puts a bunch of puzzle pieces together that suggest a deal between Bush and Libby for a pardon.
The center of his argument is the abrupt change in the Libby defense during the trial. If you'll recall, Ted Wells (defense attorney for Libby) made charges in his opening statement that Libby was a fall guy for the White House and that Karl Rove was really the bad guy. The defense also seemed poised to put Cheney on the stand, which did nothing but make Fitzgerald drool.
As it turned out in the trial, nothing else was said about Rove by the defense, and as we all now know, Cheney did not testify. Froomkin points to this bombshell hidden in a WaPo story:
"Despite the defense's trial argument that Libby was made a scapegoat by the White House, aides and advisers said there is no anger toward him in the West Wing. Libby's defense team reached out to an intermediary after its opening statement to reassure the White House about its strategy, according to a source close to the situation."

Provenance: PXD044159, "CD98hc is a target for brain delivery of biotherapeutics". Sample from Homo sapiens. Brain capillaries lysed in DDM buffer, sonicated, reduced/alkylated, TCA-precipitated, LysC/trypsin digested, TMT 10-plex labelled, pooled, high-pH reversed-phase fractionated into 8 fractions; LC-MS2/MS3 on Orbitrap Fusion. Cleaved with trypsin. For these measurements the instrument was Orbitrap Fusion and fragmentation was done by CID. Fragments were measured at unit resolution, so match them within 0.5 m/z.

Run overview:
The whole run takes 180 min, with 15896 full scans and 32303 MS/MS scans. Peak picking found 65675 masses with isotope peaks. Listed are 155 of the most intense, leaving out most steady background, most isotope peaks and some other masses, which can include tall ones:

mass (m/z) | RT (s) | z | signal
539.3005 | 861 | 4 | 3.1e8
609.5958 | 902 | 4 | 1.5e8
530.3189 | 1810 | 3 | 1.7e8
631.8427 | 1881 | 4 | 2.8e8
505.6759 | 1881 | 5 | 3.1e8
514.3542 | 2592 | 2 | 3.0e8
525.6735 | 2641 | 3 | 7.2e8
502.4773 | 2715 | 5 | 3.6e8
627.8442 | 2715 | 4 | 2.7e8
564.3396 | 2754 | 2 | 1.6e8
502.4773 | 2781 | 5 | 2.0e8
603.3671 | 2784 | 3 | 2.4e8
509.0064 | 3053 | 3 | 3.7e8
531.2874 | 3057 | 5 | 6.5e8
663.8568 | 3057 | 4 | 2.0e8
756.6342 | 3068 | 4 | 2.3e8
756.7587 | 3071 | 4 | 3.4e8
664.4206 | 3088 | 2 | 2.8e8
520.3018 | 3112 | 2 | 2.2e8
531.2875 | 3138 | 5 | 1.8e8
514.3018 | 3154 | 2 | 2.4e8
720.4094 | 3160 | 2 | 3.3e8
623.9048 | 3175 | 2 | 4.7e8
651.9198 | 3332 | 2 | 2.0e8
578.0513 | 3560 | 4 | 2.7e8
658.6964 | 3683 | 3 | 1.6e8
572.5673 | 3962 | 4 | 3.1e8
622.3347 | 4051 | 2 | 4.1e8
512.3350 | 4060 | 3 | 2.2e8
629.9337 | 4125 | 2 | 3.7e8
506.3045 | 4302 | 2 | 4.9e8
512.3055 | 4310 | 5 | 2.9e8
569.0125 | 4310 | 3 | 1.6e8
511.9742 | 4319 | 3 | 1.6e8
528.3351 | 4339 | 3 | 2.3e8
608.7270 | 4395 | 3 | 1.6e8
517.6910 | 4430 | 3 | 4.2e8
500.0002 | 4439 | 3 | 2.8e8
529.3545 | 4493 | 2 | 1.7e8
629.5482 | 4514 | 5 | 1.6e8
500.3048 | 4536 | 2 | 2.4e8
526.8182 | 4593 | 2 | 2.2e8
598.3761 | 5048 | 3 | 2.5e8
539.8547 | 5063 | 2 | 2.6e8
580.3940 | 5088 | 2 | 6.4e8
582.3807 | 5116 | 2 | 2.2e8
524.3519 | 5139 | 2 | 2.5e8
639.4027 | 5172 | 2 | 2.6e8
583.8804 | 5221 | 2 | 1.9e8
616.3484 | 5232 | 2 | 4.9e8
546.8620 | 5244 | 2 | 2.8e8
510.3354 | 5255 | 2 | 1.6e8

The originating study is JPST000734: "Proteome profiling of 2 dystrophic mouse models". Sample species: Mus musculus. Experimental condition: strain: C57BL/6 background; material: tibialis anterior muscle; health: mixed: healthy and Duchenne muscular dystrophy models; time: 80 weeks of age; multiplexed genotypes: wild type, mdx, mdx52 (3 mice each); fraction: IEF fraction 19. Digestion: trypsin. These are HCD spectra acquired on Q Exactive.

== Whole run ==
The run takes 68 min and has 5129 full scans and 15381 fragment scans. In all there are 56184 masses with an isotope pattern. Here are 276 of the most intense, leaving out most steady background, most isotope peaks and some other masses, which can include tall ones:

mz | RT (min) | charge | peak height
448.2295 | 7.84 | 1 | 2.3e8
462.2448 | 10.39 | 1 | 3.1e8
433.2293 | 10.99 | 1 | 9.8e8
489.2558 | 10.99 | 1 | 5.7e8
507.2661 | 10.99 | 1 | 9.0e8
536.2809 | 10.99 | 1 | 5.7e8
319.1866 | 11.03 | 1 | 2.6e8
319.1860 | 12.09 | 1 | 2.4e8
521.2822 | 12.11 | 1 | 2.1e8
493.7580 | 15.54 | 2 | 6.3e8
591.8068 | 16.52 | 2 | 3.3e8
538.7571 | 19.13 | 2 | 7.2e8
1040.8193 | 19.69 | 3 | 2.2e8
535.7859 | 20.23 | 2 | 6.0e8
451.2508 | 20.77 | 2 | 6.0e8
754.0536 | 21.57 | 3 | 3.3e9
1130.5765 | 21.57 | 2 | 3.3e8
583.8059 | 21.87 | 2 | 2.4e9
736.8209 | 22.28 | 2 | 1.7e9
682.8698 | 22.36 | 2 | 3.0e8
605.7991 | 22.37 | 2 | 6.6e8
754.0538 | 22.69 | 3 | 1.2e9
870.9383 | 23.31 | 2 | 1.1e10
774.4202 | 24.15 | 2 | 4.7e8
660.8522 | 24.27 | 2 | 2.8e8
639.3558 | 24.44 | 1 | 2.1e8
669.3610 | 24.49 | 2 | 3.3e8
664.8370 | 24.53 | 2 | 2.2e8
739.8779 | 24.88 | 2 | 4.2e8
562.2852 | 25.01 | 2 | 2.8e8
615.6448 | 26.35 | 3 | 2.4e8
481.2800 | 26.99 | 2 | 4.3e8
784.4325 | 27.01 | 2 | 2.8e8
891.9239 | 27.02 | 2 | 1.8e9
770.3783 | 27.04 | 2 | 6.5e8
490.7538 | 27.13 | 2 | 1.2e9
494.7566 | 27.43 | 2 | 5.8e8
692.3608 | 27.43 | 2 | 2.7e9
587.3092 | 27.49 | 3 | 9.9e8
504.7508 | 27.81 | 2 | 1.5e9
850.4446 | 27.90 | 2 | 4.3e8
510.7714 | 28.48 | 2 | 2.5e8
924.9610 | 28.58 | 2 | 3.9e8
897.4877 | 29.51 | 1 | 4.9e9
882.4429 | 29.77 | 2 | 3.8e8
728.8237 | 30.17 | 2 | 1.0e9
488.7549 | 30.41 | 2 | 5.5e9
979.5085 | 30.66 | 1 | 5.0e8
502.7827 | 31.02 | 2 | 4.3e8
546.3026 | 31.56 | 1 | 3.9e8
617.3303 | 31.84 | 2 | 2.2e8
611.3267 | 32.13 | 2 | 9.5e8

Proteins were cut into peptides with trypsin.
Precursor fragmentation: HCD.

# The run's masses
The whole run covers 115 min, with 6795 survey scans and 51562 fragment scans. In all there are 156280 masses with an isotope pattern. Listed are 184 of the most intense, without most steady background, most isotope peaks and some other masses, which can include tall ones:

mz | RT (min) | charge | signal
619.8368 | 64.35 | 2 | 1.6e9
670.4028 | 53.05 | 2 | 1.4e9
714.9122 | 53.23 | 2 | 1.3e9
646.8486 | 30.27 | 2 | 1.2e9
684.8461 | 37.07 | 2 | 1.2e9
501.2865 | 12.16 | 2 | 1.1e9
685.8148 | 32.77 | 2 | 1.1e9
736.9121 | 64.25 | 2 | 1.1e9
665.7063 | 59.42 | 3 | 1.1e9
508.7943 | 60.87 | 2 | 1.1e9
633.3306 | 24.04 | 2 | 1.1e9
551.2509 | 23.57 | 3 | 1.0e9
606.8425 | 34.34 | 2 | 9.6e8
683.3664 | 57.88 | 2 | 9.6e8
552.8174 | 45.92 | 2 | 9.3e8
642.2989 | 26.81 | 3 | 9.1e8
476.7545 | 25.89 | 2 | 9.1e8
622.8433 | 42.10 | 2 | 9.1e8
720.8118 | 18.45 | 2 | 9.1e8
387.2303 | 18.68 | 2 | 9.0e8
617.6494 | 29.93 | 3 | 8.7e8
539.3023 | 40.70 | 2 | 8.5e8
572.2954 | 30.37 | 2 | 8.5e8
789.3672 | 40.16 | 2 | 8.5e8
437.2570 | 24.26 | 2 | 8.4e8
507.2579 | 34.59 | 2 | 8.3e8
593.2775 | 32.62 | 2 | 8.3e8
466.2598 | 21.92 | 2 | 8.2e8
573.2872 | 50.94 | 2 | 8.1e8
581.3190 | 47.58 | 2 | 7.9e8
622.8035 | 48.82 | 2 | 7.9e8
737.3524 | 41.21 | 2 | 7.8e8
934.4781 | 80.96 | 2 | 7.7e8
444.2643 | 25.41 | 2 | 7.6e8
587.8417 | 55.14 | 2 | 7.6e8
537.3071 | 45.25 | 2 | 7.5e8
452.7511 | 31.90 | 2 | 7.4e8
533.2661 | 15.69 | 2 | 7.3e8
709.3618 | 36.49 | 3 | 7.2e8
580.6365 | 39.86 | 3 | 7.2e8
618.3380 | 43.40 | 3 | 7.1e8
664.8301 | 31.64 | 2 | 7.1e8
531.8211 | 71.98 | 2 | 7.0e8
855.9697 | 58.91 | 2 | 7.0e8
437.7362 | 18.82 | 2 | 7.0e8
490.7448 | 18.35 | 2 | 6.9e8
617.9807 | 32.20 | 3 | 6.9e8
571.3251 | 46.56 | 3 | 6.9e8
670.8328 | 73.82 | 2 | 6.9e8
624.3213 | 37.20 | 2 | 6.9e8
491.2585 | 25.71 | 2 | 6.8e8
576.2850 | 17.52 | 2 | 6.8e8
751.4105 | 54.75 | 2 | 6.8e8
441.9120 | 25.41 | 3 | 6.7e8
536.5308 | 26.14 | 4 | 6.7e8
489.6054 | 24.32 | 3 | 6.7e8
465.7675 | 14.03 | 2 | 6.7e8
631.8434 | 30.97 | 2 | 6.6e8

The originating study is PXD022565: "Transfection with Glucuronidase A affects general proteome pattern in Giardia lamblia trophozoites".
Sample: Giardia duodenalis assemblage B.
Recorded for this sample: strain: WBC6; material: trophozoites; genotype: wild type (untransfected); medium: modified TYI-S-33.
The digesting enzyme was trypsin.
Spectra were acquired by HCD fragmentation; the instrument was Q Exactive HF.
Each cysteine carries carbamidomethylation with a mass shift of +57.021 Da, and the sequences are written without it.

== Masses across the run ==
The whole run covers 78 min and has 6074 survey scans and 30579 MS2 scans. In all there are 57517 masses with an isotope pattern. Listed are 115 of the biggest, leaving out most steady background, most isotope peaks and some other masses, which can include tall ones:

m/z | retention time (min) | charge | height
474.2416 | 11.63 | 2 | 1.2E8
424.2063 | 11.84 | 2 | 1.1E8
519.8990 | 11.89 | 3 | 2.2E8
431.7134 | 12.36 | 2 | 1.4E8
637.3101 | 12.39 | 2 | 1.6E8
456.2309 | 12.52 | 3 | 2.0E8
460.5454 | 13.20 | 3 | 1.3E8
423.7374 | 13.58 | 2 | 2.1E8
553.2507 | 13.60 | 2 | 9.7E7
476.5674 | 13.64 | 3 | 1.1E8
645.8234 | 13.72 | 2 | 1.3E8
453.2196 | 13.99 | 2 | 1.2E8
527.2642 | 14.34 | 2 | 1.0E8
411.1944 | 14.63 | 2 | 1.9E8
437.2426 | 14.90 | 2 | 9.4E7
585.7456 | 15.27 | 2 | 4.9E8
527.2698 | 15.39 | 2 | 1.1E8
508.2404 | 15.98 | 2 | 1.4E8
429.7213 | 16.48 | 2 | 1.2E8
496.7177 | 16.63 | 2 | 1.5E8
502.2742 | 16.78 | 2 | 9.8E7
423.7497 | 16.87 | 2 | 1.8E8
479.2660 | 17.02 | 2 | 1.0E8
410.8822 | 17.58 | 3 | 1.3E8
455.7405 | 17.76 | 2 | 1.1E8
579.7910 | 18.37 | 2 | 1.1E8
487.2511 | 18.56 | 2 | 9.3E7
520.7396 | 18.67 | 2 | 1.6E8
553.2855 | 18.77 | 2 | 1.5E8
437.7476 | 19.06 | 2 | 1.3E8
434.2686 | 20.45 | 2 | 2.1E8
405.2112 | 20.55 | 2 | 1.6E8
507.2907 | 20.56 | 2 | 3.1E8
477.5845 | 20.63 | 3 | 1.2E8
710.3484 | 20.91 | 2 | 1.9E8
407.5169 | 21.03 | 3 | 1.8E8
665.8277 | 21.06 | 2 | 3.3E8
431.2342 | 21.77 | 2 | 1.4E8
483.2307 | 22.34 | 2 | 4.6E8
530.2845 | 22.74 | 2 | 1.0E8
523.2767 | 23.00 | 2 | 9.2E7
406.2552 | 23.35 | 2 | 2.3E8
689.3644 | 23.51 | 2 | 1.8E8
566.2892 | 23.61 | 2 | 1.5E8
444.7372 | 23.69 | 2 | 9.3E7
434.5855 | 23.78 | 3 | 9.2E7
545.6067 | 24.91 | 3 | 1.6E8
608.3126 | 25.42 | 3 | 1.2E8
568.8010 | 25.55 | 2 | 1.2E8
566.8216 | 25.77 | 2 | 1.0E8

Hmmm. Reached out eh? Anyone reach back? What was discussed and with whom? And if it's nothing, then why the sudden change in the defense strategy?
There's been much debate about whether a pardon for Libby is in the cards. Bush, apparently, has a personal policy against such acts. However, the circumstantial evidence continues to mount in the direction of pardon. A pardon after the 2008 election would seem most likely as Libby can stay out of jail until then with appeals. The political fallout would be large, but at a minimum during the Nov-Jan period of 2008-09. Of course Republicans who still face election can all head to the fainting couches while Libby heads for conservative welfare.
And so it goes ....
Update: Put Froomkin's info together with this post by Digby
regarding a recent article by Sidney Blumenthal and it gets interestinger and interester .....